“Not Chris,” Garmanch answered. “He’s in line to ramrod this outfit after old Mac gets so sick he has to move to town and let the doc keep an eye on him. Ain’t that right, Wedge?”
“As far as I can tell, it is,” said the big lad as he took the receipt that Layne was handing him.
Layne rode away while Wedge resumed his work. He was glad that he had plugged along here at the K5, heavy work or not. Otherwise he wouldn’t have been here when Lady Fortune came his way at last.
Charley Ling came down to the shop and said that the boss would go to town and see the doc. Would Wedge hook the light team up to the buckboard?
“Too bad you had that runaway that time and had the wits scared out of you, Charley,” Wedge said, grinning. “Then you could drive a team.”
“Me go, but you drive,” Charley said. “Hurry fast, Wedge. Boss sick plenty bad!”
The team of bays were young and fast. By mid-afternoon the buckboard was whisking into Arrow City. But Doc Taylor was out of town. Mrs. Taylor said he should return within an hour. She suggested Mac and his two companions could come in the house and wait.
“We’ll go over to the store, Mrs. Taylor,” Mac said. “Charley’s got to buy some grub. And Wedge ought to buy a new pair of overalls, whether he wants to squander that much money or not.”
Wedge flushed as the lady laughed. But he told himself that old Mac might grin on the other side of his face some day before too long.
Meantime the buckboard had pulled up to the hitching rack in front of Parmalee’s General Emporium, when Wedge, tying the off horse to the smooth-worn pole, suddenly froze in his tracks. Layne was backing out of the bank next door, one of the town’s two banks. And he was holding a gun.
“Don’t let that man get away!” barked the bank cashier from the door. “He’s trying to cash a no-good check for five hundred dollars! And when I called him on it—”
“Nobody’d better try stoppin’ me!” Layne shouted. “If they do—” He waved his forty-five menacingly.
Dumbfounded for a moment, Wedge finally came to life. He moved toward Layne slowly. “Easy now, Lucky,” he said. “There’s some misunderstandin’ somehow.”
“Keep away from me, you big, dumb ox!” Layne snarled.
Those harsh words were a whip cracking in Wedge’s face. Layne kept making toward his buckskin horse which was tied to the store hitching rack, a fleet, rangy horse, Wedge had noticed earlier today.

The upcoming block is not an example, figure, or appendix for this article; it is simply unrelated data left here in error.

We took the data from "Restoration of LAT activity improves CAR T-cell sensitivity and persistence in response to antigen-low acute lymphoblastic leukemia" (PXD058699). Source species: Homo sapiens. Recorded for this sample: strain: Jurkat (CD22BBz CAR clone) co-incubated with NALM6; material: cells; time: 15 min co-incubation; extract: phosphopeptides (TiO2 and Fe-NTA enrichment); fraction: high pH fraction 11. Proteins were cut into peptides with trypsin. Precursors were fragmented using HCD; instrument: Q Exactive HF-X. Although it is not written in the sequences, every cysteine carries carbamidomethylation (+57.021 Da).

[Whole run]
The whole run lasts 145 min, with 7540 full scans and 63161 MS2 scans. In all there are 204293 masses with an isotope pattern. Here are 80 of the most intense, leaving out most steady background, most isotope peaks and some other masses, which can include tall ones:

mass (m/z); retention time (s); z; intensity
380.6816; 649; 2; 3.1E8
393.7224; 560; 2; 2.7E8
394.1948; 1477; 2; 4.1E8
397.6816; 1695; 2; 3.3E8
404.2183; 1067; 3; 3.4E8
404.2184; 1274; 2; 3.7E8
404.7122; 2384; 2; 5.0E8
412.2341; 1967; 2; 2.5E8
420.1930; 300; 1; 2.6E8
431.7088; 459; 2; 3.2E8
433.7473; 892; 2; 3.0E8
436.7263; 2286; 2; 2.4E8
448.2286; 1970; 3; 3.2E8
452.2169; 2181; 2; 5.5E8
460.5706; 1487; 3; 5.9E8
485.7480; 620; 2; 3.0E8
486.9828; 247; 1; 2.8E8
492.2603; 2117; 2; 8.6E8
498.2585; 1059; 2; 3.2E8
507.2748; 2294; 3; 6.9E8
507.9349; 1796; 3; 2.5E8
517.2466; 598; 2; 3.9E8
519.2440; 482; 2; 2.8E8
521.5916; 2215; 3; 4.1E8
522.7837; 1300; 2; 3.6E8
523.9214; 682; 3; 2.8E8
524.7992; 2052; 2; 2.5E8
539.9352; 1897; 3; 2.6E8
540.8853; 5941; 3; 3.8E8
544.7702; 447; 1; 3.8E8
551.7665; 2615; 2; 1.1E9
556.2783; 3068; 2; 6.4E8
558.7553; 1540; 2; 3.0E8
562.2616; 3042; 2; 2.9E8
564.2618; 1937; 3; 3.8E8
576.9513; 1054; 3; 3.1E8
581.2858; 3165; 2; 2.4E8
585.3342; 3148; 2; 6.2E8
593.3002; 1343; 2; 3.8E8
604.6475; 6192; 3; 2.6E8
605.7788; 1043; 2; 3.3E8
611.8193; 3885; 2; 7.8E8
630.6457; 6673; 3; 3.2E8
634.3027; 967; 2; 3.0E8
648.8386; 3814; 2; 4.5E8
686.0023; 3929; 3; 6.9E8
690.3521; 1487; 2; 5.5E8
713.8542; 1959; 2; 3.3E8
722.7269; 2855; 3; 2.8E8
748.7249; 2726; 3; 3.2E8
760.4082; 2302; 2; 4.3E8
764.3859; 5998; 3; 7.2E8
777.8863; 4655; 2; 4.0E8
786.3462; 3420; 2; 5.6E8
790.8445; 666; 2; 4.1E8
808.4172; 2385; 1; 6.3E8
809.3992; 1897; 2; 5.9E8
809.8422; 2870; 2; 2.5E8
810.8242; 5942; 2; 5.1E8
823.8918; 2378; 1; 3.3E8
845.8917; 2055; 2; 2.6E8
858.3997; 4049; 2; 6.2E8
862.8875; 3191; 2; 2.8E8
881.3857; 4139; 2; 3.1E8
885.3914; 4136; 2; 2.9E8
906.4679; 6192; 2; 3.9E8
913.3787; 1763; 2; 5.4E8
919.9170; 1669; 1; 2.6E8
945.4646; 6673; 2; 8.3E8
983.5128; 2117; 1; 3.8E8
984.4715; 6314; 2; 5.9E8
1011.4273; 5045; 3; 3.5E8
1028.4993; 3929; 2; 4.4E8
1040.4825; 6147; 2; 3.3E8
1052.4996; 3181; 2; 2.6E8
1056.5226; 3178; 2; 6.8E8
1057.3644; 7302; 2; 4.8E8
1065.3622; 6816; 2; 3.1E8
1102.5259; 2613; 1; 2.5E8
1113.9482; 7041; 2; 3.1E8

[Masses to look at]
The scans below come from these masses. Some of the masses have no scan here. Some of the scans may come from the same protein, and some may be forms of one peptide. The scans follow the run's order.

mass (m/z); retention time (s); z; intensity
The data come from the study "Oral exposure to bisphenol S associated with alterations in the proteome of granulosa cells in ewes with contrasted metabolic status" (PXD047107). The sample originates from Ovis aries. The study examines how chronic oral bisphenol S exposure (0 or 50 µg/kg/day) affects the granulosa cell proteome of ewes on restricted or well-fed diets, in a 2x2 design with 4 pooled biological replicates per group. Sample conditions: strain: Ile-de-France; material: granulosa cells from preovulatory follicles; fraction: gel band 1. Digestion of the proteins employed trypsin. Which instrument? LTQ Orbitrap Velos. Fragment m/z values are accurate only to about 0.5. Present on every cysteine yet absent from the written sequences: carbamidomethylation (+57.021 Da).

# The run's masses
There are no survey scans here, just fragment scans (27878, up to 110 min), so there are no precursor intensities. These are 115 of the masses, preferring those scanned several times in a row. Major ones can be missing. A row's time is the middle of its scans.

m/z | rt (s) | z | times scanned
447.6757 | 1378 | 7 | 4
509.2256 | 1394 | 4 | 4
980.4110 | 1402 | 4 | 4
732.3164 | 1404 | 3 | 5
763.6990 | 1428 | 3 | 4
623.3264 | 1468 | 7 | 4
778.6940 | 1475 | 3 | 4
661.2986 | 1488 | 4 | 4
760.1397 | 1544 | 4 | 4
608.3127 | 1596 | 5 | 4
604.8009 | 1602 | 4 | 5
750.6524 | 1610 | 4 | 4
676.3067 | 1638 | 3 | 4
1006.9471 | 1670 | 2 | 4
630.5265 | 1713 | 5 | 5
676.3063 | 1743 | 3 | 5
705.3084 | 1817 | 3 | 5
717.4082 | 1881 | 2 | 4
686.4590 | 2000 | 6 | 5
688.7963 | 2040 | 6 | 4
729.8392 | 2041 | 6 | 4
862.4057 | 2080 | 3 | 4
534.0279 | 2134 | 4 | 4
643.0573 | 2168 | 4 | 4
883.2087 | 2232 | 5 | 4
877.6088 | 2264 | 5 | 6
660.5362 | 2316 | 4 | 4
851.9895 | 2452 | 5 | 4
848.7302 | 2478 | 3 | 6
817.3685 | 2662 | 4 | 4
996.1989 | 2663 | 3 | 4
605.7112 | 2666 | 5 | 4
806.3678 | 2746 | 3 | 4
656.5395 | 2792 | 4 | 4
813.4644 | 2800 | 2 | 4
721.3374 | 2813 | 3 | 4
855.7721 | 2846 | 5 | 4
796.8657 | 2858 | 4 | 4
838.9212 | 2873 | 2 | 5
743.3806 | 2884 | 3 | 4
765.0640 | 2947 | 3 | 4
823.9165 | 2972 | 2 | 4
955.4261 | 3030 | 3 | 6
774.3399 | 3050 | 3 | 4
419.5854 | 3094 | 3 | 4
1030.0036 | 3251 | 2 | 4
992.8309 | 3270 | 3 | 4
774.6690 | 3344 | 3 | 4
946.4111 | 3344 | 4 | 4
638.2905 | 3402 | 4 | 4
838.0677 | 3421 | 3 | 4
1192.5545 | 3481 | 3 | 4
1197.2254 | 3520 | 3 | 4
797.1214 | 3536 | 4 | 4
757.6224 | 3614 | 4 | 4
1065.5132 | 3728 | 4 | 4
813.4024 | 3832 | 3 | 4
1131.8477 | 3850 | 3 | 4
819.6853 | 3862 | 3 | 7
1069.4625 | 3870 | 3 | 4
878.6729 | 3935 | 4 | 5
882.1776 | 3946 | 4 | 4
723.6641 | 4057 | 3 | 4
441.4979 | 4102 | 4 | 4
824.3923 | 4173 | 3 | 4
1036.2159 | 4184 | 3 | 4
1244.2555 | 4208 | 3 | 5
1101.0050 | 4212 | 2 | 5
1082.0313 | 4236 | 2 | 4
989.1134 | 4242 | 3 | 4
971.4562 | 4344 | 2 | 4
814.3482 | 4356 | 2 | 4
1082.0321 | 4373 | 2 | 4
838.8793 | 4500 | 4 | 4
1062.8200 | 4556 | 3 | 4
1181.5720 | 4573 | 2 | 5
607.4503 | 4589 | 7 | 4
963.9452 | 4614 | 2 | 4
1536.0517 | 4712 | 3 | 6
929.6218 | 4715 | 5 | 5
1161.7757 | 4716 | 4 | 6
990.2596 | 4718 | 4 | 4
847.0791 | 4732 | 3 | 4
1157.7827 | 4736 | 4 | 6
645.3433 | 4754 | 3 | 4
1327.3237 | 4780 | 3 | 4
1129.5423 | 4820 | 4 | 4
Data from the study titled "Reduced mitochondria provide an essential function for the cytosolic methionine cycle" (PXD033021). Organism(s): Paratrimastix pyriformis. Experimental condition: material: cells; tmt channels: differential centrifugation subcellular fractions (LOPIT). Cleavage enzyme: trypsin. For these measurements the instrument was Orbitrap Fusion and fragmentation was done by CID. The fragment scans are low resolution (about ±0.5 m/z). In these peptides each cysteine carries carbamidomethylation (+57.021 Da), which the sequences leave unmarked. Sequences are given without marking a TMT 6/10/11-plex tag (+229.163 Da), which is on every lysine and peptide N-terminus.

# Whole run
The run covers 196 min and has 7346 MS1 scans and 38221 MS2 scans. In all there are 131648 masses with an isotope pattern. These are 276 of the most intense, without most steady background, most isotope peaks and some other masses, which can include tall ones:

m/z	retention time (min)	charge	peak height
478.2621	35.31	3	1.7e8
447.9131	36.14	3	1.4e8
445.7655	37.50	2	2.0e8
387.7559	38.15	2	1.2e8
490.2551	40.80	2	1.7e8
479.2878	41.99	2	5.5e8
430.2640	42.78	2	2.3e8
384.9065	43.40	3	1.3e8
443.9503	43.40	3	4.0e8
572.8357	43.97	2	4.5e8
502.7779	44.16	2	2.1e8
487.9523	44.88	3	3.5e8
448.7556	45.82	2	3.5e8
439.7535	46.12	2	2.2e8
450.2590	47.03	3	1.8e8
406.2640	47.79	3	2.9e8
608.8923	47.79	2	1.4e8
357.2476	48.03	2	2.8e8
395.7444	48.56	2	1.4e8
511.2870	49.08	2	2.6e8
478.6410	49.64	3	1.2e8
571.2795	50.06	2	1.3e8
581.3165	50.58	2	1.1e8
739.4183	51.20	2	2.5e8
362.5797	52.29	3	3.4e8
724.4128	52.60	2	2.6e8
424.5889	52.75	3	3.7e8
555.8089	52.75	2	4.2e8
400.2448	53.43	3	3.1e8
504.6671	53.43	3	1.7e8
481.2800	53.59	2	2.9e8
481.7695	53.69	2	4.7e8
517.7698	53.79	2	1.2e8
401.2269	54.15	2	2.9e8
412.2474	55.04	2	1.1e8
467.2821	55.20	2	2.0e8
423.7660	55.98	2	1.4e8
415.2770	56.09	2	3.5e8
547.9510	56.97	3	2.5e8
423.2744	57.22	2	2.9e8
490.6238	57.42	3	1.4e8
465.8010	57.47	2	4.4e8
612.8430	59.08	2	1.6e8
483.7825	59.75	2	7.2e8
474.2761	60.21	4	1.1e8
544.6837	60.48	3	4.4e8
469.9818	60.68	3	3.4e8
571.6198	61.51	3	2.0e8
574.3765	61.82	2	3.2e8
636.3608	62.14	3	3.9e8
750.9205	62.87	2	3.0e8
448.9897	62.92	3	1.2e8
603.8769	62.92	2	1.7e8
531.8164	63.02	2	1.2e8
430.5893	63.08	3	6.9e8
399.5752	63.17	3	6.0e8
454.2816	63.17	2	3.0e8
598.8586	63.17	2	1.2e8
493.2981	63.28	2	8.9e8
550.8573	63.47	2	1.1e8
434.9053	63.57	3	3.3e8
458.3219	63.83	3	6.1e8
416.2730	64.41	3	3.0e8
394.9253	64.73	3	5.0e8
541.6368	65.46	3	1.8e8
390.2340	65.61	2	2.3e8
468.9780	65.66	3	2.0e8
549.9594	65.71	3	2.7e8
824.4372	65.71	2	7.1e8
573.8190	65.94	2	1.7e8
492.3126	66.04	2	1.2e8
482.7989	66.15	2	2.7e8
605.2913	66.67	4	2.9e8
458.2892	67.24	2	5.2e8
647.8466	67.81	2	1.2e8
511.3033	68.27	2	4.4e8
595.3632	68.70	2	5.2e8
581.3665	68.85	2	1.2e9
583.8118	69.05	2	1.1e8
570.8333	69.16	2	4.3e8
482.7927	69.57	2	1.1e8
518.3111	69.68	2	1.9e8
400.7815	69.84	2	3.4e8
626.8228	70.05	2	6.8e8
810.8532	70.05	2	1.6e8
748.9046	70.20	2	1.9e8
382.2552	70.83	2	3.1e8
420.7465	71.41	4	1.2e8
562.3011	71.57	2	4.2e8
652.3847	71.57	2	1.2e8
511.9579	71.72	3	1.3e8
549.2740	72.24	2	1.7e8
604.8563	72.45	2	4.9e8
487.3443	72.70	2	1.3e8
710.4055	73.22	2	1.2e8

Suddenly Layne whirled to untie the reins looped around the pole. As he did so, Wedge made a flying leap. A gun roared. A leaden slug ripped the collar on the big man’s cotton shirt. Then Wedge thwarted another shot, one that might have ended his life, by smashing out with a right which lifted Layne off the ground and sent him crashing into the hitching rack.
As Wedge grabbed up a fallen gun, old Mac yelled, “Look out, Wedge! Chris Smith and Garmanch—”
Hoofbeats were echoing across a vacant lot across the street, the weedgrown lot between the saddle shop and the Roundup Saloon. Wedge heard a gun roar. He heard a bullet scream past him. He pulled the trigger of Layne’s gun. His toofast shot ticked through the tip of the right ear on Chris Smith’s gray horse. The horse, a snuffy one, wheeled. And Pete Garmanch’s roan crashed into him broadside. Both horses fell. Riders leaped free of the melee. Wedge dropped Layne’s gun.
Wedge now ran over to the porch of the saloon to reach the closest one, Garmanch. Wedge smashed out with another uppercut. Garmanch, stocky and stout, didn’t go down. He only reeled back. Then lank, wiry Chris Smith was leaping at Wedge, smashing him with a blow to the side of the head.
Floundering for an instant under the impact of that vicious punch, the big man finally straightened up, ducked another punch coming at him, and nearly tore Chris Smith apart with a body smash. Smith went sprawling, but Pete Garmanch was coming in. Wedge met him toe to toe. Knuckles thudded as men yelled. Then Wedge’s right crashed through again. It cracked to Garmanch’s face. The redfaced man hit the ground.
“What’s goin’ on here?” bellowed Tom Garrett, the deputy sheriff, who was hotfooting it up the now-busy street. “Ain’t that Lucky— No! It ain’t! It’s Lucky’s coyote brother—Badger Layne!”
“Badger Layne?” blurted Wedge; his head swimming a little.
“He said he was Lucky Layne!” said the excited bank cashier. “He tried to cash a five hundred dollar check, signed by some man named Richard Wilson and nobody by that name has an account in the Stockgrower’s National Bank! He called me a liar!”
“Richard Wilson?” old Mac piped up. “Why, that’s my man Wedge here! Wedge, did you give this coyote”—Mac pointed—“a check for—”